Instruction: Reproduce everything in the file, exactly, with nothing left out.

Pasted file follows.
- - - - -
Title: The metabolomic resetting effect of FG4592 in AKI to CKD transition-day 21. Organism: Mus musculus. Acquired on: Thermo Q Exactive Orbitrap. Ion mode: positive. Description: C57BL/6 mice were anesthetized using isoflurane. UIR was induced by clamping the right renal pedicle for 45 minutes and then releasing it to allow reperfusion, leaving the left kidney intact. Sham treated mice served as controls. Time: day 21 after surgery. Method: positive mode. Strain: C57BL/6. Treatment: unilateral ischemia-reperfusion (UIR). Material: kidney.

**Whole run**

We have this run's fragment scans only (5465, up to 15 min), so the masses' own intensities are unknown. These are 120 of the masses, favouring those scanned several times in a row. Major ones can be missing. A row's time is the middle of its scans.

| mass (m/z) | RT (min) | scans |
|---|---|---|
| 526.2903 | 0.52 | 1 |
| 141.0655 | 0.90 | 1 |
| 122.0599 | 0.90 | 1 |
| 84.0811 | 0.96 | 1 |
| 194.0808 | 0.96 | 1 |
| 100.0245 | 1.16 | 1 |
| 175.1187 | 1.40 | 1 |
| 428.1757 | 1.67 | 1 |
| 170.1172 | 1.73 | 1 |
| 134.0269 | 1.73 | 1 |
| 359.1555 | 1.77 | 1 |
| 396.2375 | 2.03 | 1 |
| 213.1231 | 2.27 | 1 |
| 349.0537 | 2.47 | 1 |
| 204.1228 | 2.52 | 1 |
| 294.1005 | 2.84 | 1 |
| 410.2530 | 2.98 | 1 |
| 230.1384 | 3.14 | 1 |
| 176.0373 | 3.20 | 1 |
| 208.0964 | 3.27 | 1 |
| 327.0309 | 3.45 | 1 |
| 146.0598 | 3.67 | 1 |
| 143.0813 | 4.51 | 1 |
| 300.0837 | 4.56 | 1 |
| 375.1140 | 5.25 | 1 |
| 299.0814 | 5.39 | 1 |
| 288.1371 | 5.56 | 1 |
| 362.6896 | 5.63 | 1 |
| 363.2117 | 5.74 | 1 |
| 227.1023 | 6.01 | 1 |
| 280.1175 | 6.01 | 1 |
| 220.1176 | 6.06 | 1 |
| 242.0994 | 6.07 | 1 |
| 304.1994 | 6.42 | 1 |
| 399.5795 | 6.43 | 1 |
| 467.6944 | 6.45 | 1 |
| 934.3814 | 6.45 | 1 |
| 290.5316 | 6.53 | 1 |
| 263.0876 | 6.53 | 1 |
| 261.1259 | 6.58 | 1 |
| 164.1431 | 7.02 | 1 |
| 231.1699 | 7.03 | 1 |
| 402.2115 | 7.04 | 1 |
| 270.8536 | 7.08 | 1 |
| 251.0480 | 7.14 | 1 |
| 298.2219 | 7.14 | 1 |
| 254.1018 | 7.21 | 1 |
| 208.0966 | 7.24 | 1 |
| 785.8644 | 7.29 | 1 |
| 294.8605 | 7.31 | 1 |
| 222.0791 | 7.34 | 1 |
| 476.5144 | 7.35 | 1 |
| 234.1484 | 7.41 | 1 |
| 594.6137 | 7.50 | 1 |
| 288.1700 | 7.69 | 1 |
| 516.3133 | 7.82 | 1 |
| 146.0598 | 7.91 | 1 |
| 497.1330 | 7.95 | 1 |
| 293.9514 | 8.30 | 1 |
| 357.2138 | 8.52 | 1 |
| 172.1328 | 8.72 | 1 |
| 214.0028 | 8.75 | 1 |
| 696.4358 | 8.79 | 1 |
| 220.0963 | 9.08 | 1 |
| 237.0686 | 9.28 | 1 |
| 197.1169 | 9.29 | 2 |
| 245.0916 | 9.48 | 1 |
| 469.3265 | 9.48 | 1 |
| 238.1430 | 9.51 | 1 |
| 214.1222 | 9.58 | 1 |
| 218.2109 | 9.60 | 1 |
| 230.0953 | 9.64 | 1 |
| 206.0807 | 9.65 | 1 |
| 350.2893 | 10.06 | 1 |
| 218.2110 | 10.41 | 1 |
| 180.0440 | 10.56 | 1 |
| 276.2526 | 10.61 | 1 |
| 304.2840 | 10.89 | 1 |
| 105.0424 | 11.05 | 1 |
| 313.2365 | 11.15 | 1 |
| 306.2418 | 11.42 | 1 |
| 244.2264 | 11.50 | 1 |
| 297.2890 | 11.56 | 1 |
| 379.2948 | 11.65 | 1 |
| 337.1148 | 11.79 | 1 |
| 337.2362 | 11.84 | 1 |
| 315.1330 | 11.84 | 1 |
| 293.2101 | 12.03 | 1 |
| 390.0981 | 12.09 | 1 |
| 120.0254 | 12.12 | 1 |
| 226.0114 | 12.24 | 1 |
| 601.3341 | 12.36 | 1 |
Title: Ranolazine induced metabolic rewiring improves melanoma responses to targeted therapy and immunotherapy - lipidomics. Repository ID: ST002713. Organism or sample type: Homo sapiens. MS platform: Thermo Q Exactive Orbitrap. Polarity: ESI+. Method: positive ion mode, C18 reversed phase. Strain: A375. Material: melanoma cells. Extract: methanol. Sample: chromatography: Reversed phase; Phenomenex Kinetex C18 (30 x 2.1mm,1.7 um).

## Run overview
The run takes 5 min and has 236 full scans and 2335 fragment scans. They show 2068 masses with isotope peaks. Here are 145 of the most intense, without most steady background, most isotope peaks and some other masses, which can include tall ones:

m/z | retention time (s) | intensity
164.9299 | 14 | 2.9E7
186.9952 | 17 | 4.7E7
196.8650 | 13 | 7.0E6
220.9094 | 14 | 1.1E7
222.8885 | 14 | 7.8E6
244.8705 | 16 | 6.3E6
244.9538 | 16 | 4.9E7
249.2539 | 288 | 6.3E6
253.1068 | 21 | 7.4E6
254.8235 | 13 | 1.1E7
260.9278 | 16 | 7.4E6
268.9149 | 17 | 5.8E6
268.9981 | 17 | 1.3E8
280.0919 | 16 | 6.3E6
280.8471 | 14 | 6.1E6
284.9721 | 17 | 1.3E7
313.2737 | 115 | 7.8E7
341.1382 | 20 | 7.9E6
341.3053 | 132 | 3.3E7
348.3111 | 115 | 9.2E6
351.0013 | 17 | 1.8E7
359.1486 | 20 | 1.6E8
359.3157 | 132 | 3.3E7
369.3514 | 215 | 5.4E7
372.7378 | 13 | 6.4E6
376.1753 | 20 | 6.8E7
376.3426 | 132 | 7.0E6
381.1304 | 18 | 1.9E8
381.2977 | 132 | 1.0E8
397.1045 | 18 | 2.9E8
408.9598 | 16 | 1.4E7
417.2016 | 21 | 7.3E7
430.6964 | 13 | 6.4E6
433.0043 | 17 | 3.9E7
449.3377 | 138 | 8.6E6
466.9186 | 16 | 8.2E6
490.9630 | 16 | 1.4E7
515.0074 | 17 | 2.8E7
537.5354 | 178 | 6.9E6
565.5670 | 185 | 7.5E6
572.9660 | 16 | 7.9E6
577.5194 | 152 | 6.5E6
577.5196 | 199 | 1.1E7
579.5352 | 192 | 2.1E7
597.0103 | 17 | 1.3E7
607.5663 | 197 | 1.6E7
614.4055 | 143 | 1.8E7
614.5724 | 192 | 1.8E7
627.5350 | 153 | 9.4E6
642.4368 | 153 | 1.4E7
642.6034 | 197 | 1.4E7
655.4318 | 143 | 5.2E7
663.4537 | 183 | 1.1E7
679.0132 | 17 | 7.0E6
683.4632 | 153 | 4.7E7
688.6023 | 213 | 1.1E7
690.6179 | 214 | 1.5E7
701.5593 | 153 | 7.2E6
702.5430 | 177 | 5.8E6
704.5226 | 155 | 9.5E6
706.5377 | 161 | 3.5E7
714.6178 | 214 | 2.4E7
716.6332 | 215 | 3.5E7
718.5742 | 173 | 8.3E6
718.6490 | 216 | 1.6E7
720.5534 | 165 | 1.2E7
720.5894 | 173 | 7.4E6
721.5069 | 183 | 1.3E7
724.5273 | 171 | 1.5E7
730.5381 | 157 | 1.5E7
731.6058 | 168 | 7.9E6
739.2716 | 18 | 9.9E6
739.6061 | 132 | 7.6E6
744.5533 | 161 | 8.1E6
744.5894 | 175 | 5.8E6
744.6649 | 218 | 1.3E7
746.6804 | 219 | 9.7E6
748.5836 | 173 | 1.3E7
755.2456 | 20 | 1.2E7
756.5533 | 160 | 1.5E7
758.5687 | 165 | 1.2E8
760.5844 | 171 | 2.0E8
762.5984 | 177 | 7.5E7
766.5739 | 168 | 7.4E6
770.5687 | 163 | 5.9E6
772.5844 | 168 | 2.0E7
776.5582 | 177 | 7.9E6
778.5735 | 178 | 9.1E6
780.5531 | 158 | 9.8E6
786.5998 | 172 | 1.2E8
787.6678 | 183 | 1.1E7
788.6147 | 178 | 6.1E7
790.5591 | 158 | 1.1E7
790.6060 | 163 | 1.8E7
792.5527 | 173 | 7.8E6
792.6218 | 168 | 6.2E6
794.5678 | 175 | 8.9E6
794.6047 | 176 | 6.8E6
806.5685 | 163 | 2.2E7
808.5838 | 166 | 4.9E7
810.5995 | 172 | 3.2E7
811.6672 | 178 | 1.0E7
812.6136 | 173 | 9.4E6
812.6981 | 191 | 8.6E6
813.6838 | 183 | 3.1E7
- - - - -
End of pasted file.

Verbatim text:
Title: The metabolomic resetting effect of FG4592 in AKI to CKD transition-day 21. Organism: Mus musculus. Acquired on: Thermo Q Exactive Orbitrap. Ion mode: positive. Description: C57BL/6 mice were anesthetized using isoflurane. UIR was induced by clamping the right renal pedicle for 45 minutes and then releasing it to allow reperfusion, leaving the left kidney intact. Sham treated mice served as controls. Time: day 21 after surgery. Method: positive mode. Strain: C57BL/6. Treatment: unilateral ischemia-reperfusion (UIR). Material: kidney.

**Whole run**

We have this run's fragment scans only (5465, up to 15 min), so the masses' own intensities are unknown. These are 120 of the masses, favouring those scanned several times in a row. Major ones can be missing. A row's time is the middle of its scans.

| mass (m/z) | RT (min) | scans |
|---|---|---|
| 526.2903 | 0.52 | 1 |
| 141.0655 | 0.90 | 1 |
| 122.0599 | 0.90 | 1 |
| 84.0811 | 0.96 | 1 |
| 194.0808 | 0.96 | 1 |
| 100.0245 | 1.16 | 1 |
| 175.1187 | 1.40 | 1 |
| 428.1757 | 1.67 | 1 |
| 170.1172 | 1.73 | 1 |
| 134.0269 | 1.73 | 1 |
| 359.1555 | 1.77 | 1 |
| 396.2375 | 2.03 | 1 |
| 213.1231 | 2.27 | 1 |
| 349.0537 | 2.47 | 1 |
| 204.1228 | 2.52 | 1 |
| 294.1005 | 2.84 | 1 |
| 410.2530 | 2.98 | 1 |
| 230.1384 | 3.14 | 1 |
| 176.0373 | 3.20 | 1 |
| 208.0964 | 3.27 | 1 |
| 327.0309 | 3.45 | 1 |
| 146.0598 | 3.67 | 1 |
| 143.0813 | 4.51 | 1 |
| 300.0837 | 4.56 | 1 |
| 375.1140 | 5.25 | 1 |
| 299.0814 | 5.39 | 1 |
| 288.1371 | 5.56 | 1 |
| 362.6896 | 5.63 | 1 |
| 363.2117 | 5.74 | 1 |
| 227.1023 | 6.01 | 1 |
| 280.1175 | 6.01 | 1 |
| 220.1176 | 6.06 | 1 |
| 242.0994 | 6.07 | 1 |
| 304.1994 | 6.42 | 1 |
| 399.5795 | 6.43 | 1 |
| 467.6944 | 6.45 | 1 |
| 934.3814 | 6.45 | 1 |
| 290.5316 | 6.53 | 1 |
| 263.0876 | 6.53 | 1 |
| 261.1259 | 6.58 | 1 |
| 164.1431 | 7.02 | 1 |
| 231.1699 | 7.03 | 1 |
| 402.2115 | 7.04 | 1 |
| 270.8536 | 7.08 | 1 |
| 251.0480 | 7.14 | 1 |
| 298.2219 | 7.14 | 1 |
| 254.1018 | 7.21 | 1 |
| 208.0966 | 7.24 | 1 |
| 785.8644 | 7.29 | 1 |
| 294.8605 | 7.31 | 1 |
| 222.0791 | 7.34 | 1 |
| 476.5144 | 7.35 | 1 |
| 234.1484 | 7.41 | 1 |
| 594.6137 | 7.50 | 1 |
| 288.1700 | 7.69 | 1 |
| 516.3133 | 7.82 | 1 |
| 146.0598 | 7.91 | 1 |
| 497.1330 | 7.95 | 1 |
| 293.9514 | 8.30 | 1 |
| 357.2138 | 8.52 | 1 |
| 172.1328 | 8.72 | 1 |
| 214.0028 | 8.75 | 1 |
| 696.4358 | 8.79 | 1 |
| 220.0963 | 9.08 | 1 |
| 237.0686 | 9.28 | 1 |
| 197.1169 | 9.29 | 2 |
| 245.0916 | 9.48 | 1 |
| 469.3265 | 9.48 | 1 |
| 238.1430 | 9.51 | 1 |
| 214.1222 | 9.58 | 1 |
| 218.2109 | 9.60 | 1 |
| 230.0953 | 9.64 | 1 |
| 206.0807 | 9.65 | 1 |
| 350.2893 | 10.06 | 1 |
| 218.2110 | 10.41 | 1 |
| 180.0440 | 10.56 | 1 |
| 276.2526 | 10.61 | 1 |
| 304.2840 | 10.89 | 1 |
| 105.0424 | 11.05 | 1 |
| 313.2365 | 11.15 | 1 |
| 306.2418 | 11.42 | 1 |
| 244.2264 | 11.50 | 1 |
| 297.2890 | 11.56 | 1 |
| 379.2948 | 11.65 | 1 |
| 337.1148 | 11.79 | 1 |
| 337.2362 | 11.84 | 1 |
| 315.1330 | 11.84 | 1 |
| 293.2101 | 12.03 | 1 |
| 390.0981 | 12.09 | 1 |
| 120.0254 | 12.12 | 1 |
| 226.0114 | 12.24 | 1 |
| 601.3341 | 12.36 | 1 |
Title: Ranolazine induced metabolic rewiring improves melanoma responses to targeted therapy and immunotherapy - lipidomics. Repository ID: ST002713. Organism or sample type: Homo sapiens. MS platform: Thermo Q Exactive Orbitrap. Polarity: ESI+. Method: positive ion mode, C18 reversed phase. Strain: A375. Material: melanoma cells. Extract: methanol. Sample: chromatography: Reversed phase; Phenomenex Kinetex C18 (30 x 2.1mm,1.7 um).

## Run overview
The run takes 5 min and has 236 full scans and 2335 fragment scans. They show 2068 masses with isotope peaks. Here are 145 of the most intense, without most steady background, most isotope peaks and some other masses, which can include tall ones:

m/z | retention time (s) | intensity
164.9299 | 14 | 2.9E7
186.9952 | 17 | 4.7E7
196.8650 | 13 | 7.0E6
220.9094 | 14 | 1.1E7
222.8885 | 14 | 7.8E6
244.8705 | 16 | 6.3E6
244.9538 | 16 | 4.9E7
249.2539 | 288 | 6.3E6
253.1068 | 21 | 7.4E6
254.8235 | 13 | 1.1E7
260.9278 | 16 | 7.4E6
268.9149 | 17 | 5.8E6
268.9981 | 17 | 1.3E8
280.0919 | 16 | 6.3E6
280.8471 | 14 | 6.1E6
284.9721 | 17 | 1.3E7
313.2737 | 115 | 7.8E7
341.1382 | 20 | 7.9E6
341.3053 | 132 | 3.3E7
348.3111 | 115 | 9.2E6
351.0013 | 17 | 1.8E7
359.1486 | 20 | 1.6E8
359.3157 | 132 | 3.3E7
369.3514 | 215 | 5.4E7
372.7378 | 13 | 6.4E6
376.1753 | 20 | 6.8E7
376.3426 | 132 | 7.0E6
381.1304 | 18 | 1.9E8
381.2977 | 132 | 1.0E8
397.1045 | 18 | 2.9E8
408.9598 | 16 | 1.4E7
417.2016 | 21 | 7.3E7
430.6964 | 13 | 6.4E6
433.0043 | 17 | 3.9E7
449.3377 | 138 | 8.6E6
466.9186 | 16 | 8.2E6
490.9630 | 16 | 1.4E7
515.0074 | 17 | 2.8E7
537.5354 | 178 | 6.9E6
565.5670 | 185 | 7.5E6
572.9660 | 16 | 7.9E6
577.5194 | 152 | 6.5E6
577.5196 | 199 | 1.1E7
579.5352 | 192 | 2.1E7
597.0103 | 17 | 1.3E7
607.5663 | 197 | 1.6E7
614.4055 | 143 | 1.8E7
614.5724 | 192 | 1.8E7
627.5350 | 153 | 9.4E6
642.4368 | 153 | 1.4E7
642.6034 | 197 | 1.4E7
655.4318 | 143 | 5.2E7
663.4537 | 183 | 1.1E7
679.0132 | 17 | 7.0E6
683.4632 | 153 | 4.7E7
688.6023 | 213 | 1.1E7
690.6179 | 214 | 1.5E7
701.5593 | 153 | 7.2E6
702.5430 | 177 | 5.8E6
704.5226 | 155 | 9.5E6
706.5377 | 161 | 3.5E7
714.6178 | 214 | 2.4E7
716.6332 | 215 | 3.5E7
718.5742 | 173 | 8.3E6
718.6490 | 216 | 1.6E7
720.5534 | 165 | 1.2E7
720.5894 | 173 | 7.4E6
721.5069 | 183 | 1.3E7
724.5273 | 171 | 1.5E7
730.5381 | 157 | 1.5E7
731.6058 | 168 | 7.9E6
739.2716 | 18 | 9.9E6
739.6061 | 132 | 7.6E6
744.5533 | 161 | 8.1E6
744.5894 | 175 | 5.8E6
744.6649 | 218 | 1.3E7
746.6804 | 219 | 9.7E6
748.5836 | 173 | 1.3E7
755.2456 | 20 | 1.2E7
756.5533 | 160 | 1.5E7
758.5687 | 165 | 1.2E8
760.5844 | 171 | 2.0E8
762.5984 | 177 | 7.5E7
766.5739 | 168 | 7.4E6
770.5687 | 163 | 5.9E6
772.5844 | 168 | 2.0E7
776.5582 | 177 | 7.9E6
778.5735 | 178 | 9.1E6
780.5531 | 158 | 9.8E6
786.5998 | 172 | 1.2E8
787.6678 | 183 | 1.1E7
788.6147 | 178 | 6.1E7
790.5591 | 158 | 1.1E7
790.6060 | 163 | 1.8E7
792.5527 | 173 | 7.8E6
792.6218 | 168 | 6.2E6
794.5678 | 175 | 8.9E6
794.6047 | 176 | 6.8E6
806.5685 | 163 | 2.2E7
808.5838 | 166 | 4.9E7
810.5995 | 172 | 3.2E7
811.6672 | 178 | 1.0E7
812.6136 | 173 | 9.4E6
812.6981 | 191 | 8.6E6
813.6838 | 183 | 3.1E7